Paul came also to Derbe and to Lystra. A disciple was there, named Timothy, the son of a Jewish woman who was a believer, but his father was a Greek. He was well spoken of by the brothers at Lystra and Iconium. Paul wanted Timothy to accompany him, and he took him and circumcised him because of the Jews who were in those places, for they all knew that his father was a Greek. As they went on their way through the cities, they delivered to them for observance the decisions that had been reached by the apostles and elders who were in Jerusalem. So the churches were strengthened in the faith, and they increased in numbers daily.
-- Acts 16:1-5, ESV
Paul begins his second missionary journey in this chapter. He has new partners to assist him in the work of the church. These men are a prominent pair in Scripture, Silas and Timothy.
Silas we met in the previous chapter. He is not mentioned by name in these verses, except as part of the pronoun "they" in vs. 4. He is mentioned 20 times in the New Testament, 16 by his nickname, Silas, all in the book of Acts; and, four times by his full name, Silvanus, in three epistles by Paul plus one by Peter. If Silvanus sounds a little effeminate to you, remember the tough guy Silvio (Steven Van Zandt) on "The Sopranos." Silvanus, or Silas, was a tough guy, too, as we will see time and time again throughout this mission trip.
Timothy's name is spelled out in the text, for the first of almost 40 times in the New Testament. As Silas replaced Barnabas on the second journey, Timothy was recruited to replace John Mark as the assistant to the two more advanced preachers. Since this is Timothy's inaugural appearance, it is worth investigating how he came to faith in Christ and volunteered for the mission field.
Timothy came to faith in Christ, humanly speaking, because of his family's influence. His mother, "a Jewish woman who was a believer" (vs. 1), is named elsewhere as Eunice, who came to faith because of her Christian mother, Timothy's grandmother, Lois. Lois and Eunice must have been outstanding Christians, because Paul mentions them by name in his last, most personal and affectionate, letter (2 Timothy).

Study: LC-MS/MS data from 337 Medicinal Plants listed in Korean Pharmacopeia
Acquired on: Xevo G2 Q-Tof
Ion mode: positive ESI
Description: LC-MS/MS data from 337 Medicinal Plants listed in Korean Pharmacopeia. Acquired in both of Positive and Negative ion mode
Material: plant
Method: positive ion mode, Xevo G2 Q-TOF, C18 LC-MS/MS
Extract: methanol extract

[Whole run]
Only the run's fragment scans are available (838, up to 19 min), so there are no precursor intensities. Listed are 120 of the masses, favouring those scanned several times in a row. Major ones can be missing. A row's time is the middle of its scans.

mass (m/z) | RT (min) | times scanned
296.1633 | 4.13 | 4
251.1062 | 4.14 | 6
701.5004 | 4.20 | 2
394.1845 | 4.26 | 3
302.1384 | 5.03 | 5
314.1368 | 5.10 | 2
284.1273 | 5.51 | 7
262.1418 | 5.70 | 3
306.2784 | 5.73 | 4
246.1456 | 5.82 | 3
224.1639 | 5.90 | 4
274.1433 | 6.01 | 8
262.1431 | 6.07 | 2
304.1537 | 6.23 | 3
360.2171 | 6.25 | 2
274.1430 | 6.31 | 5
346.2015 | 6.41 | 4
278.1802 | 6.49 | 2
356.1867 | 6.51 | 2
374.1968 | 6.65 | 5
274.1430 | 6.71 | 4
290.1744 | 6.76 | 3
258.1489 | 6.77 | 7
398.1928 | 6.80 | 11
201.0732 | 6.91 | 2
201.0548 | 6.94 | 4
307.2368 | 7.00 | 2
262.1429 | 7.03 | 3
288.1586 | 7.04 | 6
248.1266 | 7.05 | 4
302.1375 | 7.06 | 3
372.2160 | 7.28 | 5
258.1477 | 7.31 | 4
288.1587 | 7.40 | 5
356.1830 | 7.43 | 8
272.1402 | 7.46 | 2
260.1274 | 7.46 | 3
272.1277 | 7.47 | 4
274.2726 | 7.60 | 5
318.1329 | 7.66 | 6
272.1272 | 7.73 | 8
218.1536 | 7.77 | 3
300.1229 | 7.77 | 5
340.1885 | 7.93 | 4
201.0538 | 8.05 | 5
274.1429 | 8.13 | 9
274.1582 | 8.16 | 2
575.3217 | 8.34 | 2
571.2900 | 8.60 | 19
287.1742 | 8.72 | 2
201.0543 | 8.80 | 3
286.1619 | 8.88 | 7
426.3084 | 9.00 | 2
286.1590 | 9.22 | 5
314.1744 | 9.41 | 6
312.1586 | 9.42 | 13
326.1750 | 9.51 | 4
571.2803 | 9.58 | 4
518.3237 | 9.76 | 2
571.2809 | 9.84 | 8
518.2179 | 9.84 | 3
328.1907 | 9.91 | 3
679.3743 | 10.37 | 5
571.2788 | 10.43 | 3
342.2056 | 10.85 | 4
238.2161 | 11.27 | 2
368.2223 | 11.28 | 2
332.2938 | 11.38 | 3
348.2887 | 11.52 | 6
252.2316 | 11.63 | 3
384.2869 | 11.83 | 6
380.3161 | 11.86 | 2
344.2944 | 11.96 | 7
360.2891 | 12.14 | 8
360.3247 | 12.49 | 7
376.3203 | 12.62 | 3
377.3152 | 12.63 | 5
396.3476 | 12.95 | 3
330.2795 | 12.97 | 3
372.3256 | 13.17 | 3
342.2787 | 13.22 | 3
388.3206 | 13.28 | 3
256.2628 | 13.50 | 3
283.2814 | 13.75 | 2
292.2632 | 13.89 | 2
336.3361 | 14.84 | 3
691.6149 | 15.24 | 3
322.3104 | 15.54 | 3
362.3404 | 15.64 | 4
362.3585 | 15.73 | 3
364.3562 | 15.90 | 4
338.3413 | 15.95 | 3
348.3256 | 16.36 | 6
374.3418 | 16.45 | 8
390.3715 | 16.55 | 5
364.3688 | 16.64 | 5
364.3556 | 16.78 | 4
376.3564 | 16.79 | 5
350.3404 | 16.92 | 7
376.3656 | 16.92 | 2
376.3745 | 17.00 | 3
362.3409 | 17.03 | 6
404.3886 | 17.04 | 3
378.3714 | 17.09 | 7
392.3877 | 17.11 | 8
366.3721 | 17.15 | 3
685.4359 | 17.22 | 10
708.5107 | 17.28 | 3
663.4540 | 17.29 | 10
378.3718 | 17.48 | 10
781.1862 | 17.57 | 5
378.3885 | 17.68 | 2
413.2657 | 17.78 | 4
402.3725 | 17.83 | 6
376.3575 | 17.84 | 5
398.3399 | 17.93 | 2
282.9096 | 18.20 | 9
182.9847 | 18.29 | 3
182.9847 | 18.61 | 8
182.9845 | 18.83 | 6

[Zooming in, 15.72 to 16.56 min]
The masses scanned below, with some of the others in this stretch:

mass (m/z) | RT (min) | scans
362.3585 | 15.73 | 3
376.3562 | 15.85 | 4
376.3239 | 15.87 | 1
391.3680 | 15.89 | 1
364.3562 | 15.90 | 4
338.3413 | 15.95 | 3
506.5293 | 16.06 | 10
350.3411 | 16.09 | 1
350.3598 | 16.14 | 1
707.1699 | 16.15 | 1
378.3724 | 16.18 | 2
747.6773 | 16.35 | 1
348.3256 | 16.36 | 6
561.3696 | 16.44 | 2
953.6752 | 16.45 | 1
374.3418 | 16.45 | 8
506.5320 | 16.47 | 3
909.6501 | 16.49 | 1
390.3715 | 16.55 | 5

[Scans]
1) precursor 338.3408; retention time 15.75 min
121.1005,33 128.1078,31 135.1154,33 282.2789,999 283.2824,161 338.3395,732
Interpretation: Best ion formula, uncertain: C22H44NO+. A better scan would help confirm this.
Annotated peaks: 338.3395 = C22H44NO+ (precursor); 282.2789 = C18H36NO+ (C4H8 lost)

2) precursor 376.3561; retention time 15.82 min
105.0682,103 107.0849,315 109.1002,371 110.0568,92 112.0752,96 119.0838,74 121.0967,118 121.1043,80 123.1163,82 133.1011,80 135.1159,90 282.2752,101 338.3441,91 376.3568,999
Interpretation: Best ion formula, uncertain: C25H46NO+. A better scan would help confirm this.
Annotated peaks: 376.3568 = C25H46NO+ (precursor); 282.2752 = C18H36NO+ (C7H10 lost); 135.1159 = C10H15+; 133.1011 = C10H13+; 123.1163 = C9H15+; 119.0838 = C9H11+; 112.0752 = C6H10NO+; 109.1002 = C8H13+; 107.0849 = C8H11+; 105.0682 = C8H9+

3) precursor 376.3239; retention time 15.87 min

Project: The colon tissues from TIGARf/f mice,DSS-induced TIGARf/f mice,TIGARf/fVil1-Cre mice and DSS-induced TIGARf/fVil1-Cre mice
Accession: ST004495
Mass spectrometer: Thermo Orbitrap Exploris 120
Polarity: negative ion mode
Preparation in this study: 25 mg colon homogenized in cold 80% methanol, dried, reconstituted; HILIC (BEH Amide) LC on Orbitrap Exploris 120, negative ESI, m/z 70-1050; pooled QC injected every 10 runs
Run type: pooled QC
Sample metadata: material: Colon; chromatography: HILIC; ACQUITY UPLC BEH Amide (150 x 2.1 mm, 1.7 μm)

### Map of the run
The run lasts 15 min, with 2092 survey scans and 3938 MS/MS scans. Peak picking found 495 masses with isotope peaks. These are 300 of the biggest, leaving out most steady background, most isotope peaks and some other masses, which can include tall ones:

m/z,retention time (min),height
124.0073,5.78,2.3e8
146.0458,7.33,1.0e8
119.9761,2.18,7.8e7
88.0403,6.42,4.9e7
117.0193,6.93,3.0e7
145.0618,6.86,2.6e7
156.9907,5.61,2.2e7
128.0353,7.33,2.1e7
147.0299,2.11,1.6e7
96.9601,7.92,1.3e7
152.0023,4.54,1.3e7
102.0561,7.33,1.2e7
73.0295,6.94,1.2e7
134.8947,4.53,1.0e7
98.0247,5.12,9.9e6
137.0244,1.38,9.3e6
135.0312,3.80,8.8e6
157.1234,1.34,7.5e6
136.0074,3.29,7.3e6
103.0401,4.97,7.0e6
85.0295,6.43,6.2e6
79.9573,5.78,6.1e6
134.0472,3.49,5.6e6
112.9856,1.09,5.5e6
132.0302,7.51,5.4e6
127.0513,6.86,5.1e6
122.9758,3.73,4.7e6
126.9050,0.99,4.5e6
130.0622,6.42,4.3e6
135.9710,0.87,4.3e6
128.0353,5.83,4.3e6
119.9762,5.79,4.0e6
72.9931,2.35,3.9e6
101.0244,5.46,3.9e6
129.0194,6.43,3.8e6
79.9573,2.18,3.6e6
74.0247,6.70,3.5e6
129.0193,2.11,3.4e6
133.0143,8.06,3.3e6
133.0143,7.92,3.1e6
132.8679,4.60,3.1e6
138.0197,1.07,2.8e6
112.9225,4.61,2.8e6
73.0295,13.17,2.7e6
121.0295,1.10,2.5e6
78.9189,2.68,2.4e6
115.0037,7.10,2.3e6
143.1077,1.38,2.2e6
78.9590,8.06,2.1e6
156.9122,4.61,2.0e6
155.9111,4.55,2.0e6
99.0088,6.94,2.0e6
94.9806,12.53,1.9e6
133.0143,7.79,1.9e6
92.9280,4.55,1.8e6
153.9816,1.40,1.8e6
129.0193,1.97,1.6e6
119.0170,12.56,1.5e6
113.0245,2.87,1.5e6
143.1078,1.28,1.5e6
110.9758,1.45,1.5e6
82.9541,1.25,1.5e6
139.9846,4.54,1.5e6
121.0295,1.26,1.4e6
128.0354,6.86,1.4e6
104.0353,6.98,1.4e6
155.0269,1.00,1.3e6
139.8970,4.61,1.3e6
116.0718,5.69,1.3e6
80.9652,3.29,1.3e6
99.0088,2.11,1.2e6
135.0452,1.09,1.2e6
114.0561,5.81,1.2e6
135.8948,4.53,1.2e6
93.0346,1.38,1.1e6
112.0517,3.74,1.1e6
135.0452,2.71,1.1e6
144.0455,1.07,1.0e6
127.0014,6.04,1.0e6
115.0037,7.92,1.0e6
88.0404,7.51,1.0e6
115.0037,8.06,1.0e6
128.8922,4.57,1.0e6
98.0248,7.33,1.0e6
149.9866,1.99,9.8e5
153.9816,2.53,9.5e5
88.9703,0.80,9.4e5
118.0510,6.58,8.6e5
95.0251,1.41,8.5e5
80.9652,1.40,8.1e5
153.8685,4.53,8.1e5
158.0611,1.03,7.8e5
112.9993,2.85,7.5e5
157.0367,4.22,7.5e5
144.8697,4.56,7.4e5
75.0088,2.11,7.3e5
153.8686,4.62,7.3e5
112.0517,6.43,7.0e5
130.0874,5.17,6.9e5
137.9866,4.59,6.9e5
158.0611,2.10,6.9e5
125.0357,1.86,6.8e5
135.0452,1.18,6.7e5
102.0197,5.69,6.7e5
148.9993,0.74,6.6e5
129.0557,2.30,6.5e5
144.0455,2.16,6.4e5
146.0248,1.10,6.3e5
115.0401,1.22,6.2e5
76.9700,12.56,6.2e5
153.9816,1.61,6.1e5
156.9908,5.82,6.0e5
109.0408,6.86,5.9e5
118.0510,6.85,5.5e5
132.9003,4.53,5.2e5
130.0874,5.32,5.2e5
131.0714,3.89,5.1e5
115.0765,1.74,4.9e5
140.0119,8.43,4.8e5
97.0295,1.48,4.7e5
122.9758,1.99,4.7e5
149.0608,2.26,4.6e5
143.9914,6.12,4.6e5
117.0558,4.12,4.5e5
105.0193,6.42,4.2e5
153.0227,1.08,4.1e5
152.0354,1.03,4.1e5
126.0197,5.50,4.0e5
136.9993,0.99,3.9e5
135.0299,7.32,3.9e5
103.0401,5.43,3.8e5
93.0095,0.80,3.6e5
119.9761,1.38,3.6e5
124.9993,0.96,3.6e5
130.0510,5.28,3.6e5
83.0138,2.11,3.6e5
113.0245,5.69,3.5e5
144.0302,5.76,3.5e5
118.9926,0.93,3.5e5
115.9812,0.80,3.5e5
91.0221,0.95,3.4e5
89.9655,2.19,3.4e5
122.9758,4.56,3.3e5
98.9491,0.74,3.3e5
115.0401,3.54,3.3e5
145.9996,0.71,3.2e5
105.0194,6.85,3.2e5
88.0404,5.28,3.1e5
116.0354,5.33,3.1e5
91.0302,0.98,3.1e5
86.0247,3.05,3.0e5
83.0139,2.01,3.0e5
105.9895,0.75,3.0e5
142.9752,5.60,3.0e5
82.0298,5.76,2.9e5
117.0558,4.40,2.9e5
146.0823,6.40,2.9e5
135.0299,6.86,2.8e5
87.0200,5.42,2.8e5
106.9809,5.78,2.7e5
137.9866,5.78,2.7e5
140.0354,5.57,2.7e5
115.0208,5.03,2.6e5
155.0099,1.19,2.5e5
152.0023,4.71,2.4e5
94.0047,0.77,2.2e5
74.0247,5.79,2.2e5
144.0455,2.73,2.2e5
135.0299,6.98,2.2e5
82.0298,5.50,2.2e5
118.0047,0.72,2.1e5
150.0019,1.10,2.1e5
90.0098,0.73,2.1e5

"His father was a Greek" means he was not Jewish, not necessarily that he was not Christian. He probably was, and a principled one at that, who would not allow himself or his son to be pressured into circumcision by the Judaizers. Paul's insistence on Timothy's circumcision was by no means a compromise with those pseudo-Christians, as Paul was quite uncompromising. This was a necessary accommodation to Paul's strategy of taking the gospel to the Jew first (in Jewish synagogues), then to the Greeks. As always when dealing with a passage involving circumcision, I encourage all the young people in the congregation who don't know what the word means to ask your parents when you get home.
And parents, ask yourselves this question now. Do I have saving faith in Jesus Christ, and is my faith sincere and strong enough to influence my children to come to Christ as well? Timothy was saved, like about 90% of saved people, because one or both of his parents were saved and serious about their faith in Christ. To be sure, bad children can break good parents' hearts, but most people who have committed Christian parents become Christians, too.
Timothy became a missionary because he was inspired by the faith and courage of the Apostle Paul. Timothy joined the band in his hometown of Lystra, the place where Paul had been stoned (with actual stones, not medical marijuana) on his first missionary journey. It takes guts to go back to the place where they tried to kill you for preaching the Gospel, and preach the Bospel. Timothy decided if Paul would give his life for the Gospel of Jesus Christ, so would he.
Face it folks: Our faith, or lack thereof, influences other people toward, or away, from the Gospel. We are all partners with God, part of His church, once we profess faith in Christ. We must so profess and practice our faith in Jesus that others will want to partner with us to accomplish the purposes of God, too, especially our circles of family and friends.
Chuck DeVane is the pastor of Lake Hamilton Baptist Church. Call him at 501-525-8339 or email [email protected]